Greg McBrideCFA, Senior financial analyst, Bankrate.com
A weak economy and fears of deflation still rule the day.
Dan GreenWaterstone Mortgage, author of TheMortgageReports.com, Cincinnati
An object in motion tends to stay in motion unless acted upon by an outside force. This week, there's no such force.
Barry HabibCEO, Mortgage Market Guide, Holmdel, N.J.
Lower rates ahead on very poor economic data. But the nearby resistance level means we could see some sudden spikes.
Dick LepreSenior loan officer, RPM Mortgage, San Francisco
These are the voyages of Treasury yields. Their ongoing mission: to boldly plunge to where no rates have gone before.
As I write this, the 10-year Treasury yield has dropped below 2.5 percent. This represents a complete and utter lack of confidence in practically everything. Investors are simply parking their cash in what is safe for fear that the value of everything else might fall.
The problem for mortgage yields is that they are not tracking Treasuries. The excuse is that investors are reticent to buy mortgage paper when yields are falling for fear of early payoffs. What we want is for Treasury yields to stop moving. The problem is that yields are technically very volatile. We need Treasuries to take a Valium.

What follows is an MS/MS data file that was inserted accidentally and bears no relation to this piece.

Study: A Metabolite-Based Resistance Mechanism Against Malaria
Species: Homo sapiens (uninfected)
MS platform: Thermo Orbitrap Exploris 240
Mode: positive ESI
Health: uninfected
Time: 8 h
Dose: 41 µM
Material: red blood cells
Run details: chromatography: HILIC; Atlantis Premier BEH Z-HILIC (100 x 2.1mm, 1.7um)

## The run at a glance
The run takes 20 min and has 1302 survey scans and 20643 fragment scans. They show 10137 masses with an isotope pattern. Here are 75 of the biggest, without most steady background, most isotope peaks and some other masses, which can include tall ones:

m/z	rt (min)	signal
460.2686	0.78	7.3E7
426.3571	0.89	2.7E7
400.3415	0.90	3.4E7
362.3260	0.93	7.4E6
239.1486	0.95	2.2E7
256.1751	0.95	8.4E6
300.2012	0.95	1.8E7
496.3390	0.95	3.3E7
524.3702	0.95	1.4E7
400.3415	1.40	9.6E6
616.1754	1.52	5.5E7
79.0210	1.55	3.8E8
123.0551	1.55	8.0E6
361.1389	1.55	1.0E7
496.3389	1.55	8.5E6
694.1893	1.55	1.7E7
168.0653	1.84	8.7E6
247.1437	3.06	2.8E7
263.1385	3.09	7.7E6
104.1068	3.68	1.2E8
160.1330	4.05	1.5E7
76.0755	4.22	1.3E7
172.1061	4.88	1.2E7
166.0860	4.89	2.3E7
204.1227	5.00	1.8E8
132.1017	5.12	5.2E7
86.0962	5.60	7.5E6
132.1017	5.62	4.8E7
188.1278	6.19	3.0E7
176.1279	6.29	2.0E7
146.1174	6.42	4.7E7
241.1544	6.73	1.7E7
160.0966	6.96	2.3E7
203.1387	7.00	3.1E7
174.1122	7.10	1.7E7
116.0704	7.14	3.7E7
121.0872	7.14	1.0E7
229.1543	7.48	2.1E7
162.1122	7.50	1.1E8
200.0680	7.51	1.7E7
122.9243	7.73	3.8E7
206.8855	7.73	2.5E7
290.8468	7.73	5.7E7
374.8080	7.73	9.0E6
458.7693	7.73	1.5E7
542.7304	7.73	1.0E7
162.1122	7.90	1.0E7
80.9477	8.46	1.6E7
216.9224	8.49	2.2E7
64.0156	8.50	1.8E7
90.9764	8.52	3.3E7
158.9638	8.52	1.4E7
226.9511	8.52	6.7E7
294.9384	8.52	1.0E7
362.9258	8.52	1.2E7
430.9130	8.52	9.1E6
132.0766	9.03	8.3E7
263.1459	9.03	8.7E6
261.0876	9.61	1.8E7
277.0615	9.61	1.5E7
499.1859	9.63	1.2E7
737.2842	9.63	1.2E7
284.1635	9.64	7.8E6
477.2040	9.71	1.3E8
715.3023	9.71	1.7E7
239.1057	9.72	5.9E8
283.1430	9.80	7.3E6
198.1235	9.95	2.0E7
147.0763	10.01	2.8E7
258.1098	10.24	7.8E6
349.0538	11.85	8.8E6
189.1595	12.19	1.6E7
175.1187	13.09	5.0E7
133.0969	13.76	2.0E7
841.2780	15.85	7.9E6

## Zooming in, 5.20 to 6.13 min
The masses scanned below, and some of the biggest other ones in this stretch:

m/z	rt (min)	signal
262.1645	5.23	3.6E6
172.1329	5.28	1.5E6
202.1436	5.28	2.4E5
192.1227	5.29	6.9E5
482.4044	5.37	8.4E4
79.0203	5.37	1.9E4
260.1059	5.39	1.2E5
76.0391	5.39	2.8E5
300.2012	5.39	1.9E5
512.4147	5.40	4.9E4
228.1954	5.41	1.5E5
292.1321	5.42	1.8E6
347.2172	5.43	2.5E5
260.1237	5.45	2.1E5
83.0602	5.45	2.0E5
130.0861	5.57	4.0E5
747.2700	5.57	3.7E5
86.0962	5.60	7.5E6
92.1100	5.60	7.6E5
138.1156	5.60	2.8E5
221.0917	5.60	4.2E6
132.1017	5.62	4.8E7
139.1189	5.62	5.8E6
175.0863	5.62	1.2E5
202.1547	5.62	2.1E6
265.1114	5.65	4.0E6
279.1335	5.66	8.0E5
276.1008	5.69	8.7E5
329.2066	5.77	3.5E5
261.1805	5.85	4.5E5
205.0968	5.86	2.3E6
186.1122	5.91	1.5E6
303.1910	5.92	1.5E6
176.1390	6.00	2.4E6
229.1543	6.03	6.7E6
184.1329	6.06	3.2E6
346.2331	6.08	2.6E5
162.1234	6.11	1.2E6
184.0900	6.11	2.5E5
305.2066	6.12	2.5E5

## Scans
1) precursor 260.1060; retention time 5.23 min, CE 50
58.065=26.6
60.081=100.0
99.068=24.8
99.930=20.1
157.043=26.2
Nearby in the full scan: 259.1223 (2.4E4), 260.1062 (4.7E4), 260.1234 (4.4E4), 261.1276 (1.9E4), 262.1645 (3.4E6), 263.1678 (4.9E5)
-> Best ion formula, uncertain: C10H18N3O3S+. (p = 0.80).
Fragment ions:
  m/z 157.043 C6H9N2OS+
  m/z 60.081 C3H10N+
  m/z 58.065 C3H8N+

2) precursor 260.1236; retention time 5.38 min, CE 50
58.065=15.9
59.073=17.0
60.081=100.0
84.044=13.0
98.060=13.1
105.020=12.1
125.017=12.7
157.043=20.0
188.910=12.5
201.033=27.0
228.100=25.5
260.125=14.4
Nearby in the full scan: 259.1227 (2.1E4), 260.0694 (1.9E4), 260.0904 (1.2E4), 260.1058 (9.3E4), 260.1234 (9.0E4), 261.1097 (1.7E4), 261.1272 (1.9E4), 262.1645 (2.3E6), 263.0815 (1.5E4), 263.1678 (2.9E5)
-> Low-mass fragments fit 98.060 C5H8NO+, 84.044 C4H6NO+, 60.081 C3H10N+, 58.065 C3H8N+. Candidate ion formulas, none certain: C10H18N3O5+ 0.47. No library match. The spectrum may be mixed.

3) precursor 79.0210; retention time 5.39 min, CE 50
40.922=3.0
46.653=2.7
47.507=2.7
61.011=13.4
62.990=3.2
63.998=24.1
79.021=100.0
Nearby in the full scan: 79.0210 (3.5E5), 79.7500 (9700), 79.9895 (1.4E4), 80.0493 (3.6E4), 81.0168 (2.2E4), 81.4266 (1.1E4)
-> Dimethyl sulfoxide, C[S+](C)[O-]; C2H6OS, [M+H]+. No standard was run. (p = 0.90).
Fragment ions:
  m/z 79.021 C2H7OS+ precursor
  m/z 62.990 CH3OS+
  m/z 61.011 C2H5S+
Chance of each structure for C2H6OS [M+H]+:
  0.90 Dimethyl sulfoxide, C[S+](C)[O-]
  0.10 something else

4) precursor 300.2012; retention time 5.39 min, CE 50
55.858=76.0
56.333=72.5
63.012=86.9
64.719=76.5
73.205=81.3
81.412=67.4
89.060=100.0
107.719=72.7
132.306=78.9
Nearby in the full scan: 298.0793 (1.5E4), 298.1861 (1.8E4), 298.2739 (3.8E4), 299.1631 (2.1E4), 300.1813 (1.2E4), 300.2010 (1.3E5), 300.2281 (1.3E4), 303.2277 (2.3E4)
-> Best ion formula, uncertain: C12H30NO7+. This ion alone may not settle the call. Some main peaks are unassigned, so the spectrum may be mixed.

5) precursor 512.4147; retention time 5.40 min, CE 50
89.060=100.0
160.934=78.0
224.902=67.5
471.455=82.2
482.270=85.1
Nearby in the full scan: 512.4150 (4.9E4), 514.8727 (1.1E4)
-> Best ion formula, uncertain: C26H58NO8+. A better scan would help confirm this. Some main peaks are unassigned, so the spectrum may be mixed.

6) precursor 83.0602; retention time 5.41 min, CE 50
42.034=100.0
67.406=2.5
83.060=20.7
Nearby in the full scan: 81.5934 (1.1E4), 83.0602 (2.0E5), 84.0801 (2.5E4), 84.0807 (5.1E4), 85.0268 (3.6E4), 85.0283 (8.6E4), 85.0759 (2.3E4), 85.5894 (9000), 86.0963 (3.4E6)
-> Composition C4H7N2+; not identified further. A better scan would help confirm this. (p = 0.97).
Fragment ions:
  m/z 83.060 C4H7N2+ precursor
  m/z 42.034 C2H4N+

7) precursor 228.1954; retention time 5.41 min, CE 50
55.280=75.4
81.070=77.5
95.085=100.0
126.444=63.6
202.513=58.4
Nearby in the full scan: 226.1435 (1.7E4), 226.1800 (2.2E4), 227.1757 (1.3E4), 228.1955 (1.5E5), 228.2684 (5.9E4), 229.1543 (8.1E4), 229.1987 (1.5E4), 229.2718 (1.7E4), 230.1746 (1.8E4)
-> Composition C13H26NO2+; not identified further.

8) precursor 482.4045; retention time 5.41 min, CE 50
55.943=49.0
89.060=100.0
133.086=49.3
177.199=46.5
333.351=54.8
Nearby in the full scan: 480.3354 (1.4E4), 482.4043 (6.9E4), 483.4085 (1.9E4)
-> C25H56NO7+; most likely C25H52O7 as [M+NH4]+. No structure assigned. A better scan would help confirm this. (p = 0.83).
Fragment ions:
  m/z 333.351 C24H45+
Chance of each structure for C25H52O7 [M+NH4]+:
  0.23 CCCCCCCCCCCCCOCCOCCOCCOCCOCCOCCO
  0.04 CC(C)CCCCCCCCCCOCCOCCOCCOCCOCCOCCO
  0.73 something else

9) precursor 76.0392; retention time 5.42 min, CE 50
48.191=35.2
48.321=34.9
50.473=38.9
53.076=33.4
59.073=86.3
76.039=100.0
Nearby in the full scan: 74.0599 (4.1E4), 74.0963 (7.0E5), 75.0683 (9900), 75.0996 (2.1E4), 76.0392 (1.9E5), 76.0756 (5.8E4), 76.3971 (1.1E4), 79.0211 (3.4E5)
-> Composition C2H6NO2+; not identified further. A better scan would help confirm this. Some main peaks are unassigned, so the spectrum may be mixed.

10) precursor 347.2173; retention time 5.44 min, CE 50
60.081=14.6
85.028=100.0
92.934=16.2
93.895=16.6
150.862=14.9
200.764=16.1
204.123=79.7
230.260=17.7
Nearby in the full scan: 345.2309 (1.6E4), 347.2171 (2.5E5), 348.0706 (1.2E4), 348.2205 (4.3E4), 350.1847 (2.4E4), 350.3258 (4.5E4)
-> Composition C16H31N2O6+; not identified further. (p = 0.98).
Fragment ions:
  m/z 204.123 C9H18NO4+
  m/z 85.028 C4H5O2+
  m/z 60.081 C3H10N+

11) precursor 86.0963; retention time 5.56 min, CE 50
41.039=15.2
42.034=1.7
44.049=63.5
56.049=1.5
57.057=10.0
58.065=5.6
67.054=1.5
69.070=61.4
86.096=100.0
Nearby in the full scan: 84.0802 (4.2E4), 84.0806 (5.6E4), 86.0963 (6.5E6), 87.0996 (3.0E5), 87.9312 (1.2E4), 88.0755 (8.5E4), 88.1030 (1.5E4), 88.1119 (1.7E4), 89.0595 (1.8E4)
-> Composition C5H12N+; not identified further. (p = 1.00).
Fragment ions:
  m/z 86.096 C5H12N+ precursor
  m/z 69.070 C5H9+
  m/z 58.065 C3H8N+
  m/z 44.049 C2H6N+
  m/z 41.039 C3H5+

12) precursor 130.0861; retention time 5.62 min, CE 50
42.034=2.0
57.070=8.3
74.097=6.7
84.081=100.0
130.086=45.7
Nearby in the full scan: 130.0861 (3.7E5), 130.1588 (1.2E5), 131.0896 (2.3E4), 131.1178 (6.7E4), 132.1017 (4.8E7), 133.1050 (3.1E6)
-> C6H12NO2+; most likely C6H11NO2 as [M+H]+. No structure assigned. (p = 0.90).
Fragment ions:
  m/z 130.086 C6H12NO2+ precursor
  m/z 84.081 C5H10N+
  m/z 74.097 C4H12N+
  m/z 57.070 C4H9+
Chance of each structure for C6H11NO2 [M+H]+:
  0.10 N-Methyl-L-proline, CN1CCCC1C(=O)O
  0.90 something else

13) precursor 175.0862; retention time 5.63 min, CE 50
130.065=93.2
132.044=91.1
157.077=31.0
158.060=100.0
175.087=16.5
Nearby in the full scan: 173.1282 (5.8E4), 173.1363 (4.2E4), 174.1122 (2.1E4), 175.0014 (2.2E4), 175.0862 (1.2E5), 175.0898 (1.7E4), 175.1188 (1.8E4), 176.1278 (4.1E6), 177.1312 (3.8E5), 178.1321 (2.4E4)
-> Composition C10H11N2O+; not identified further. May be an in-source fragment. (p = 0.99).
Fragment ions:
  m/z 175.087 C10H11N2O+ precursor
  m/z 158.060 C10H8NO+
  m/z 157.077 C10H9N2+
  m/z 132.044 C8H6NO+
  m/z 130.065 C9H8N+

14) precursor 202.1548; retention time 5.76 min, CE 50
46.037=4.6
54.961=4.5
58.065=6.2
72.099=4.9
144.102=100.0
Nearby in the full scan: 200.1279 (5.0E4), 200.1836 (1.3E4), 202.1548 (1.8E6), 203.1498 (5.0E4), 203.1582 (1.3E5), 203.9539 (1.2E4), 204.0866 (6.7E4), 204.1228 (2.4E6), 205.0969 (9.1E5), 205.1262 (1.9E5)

Mitch OhlbaumVice president of business development, Mortgage Capital Associates, Los Angeles
The 10-year Treasury is trading at 2.5 percent, with inflation at 1.58 percent. Rates will be dragged lower. The Federal Reserve needs to make some quick decisions about what, if anything, it will do with its massive portfolios of securities. Job creation is the only thing that will dig us out of this mess and bring some stability. For now, expect lower rates and possibly more stimulus.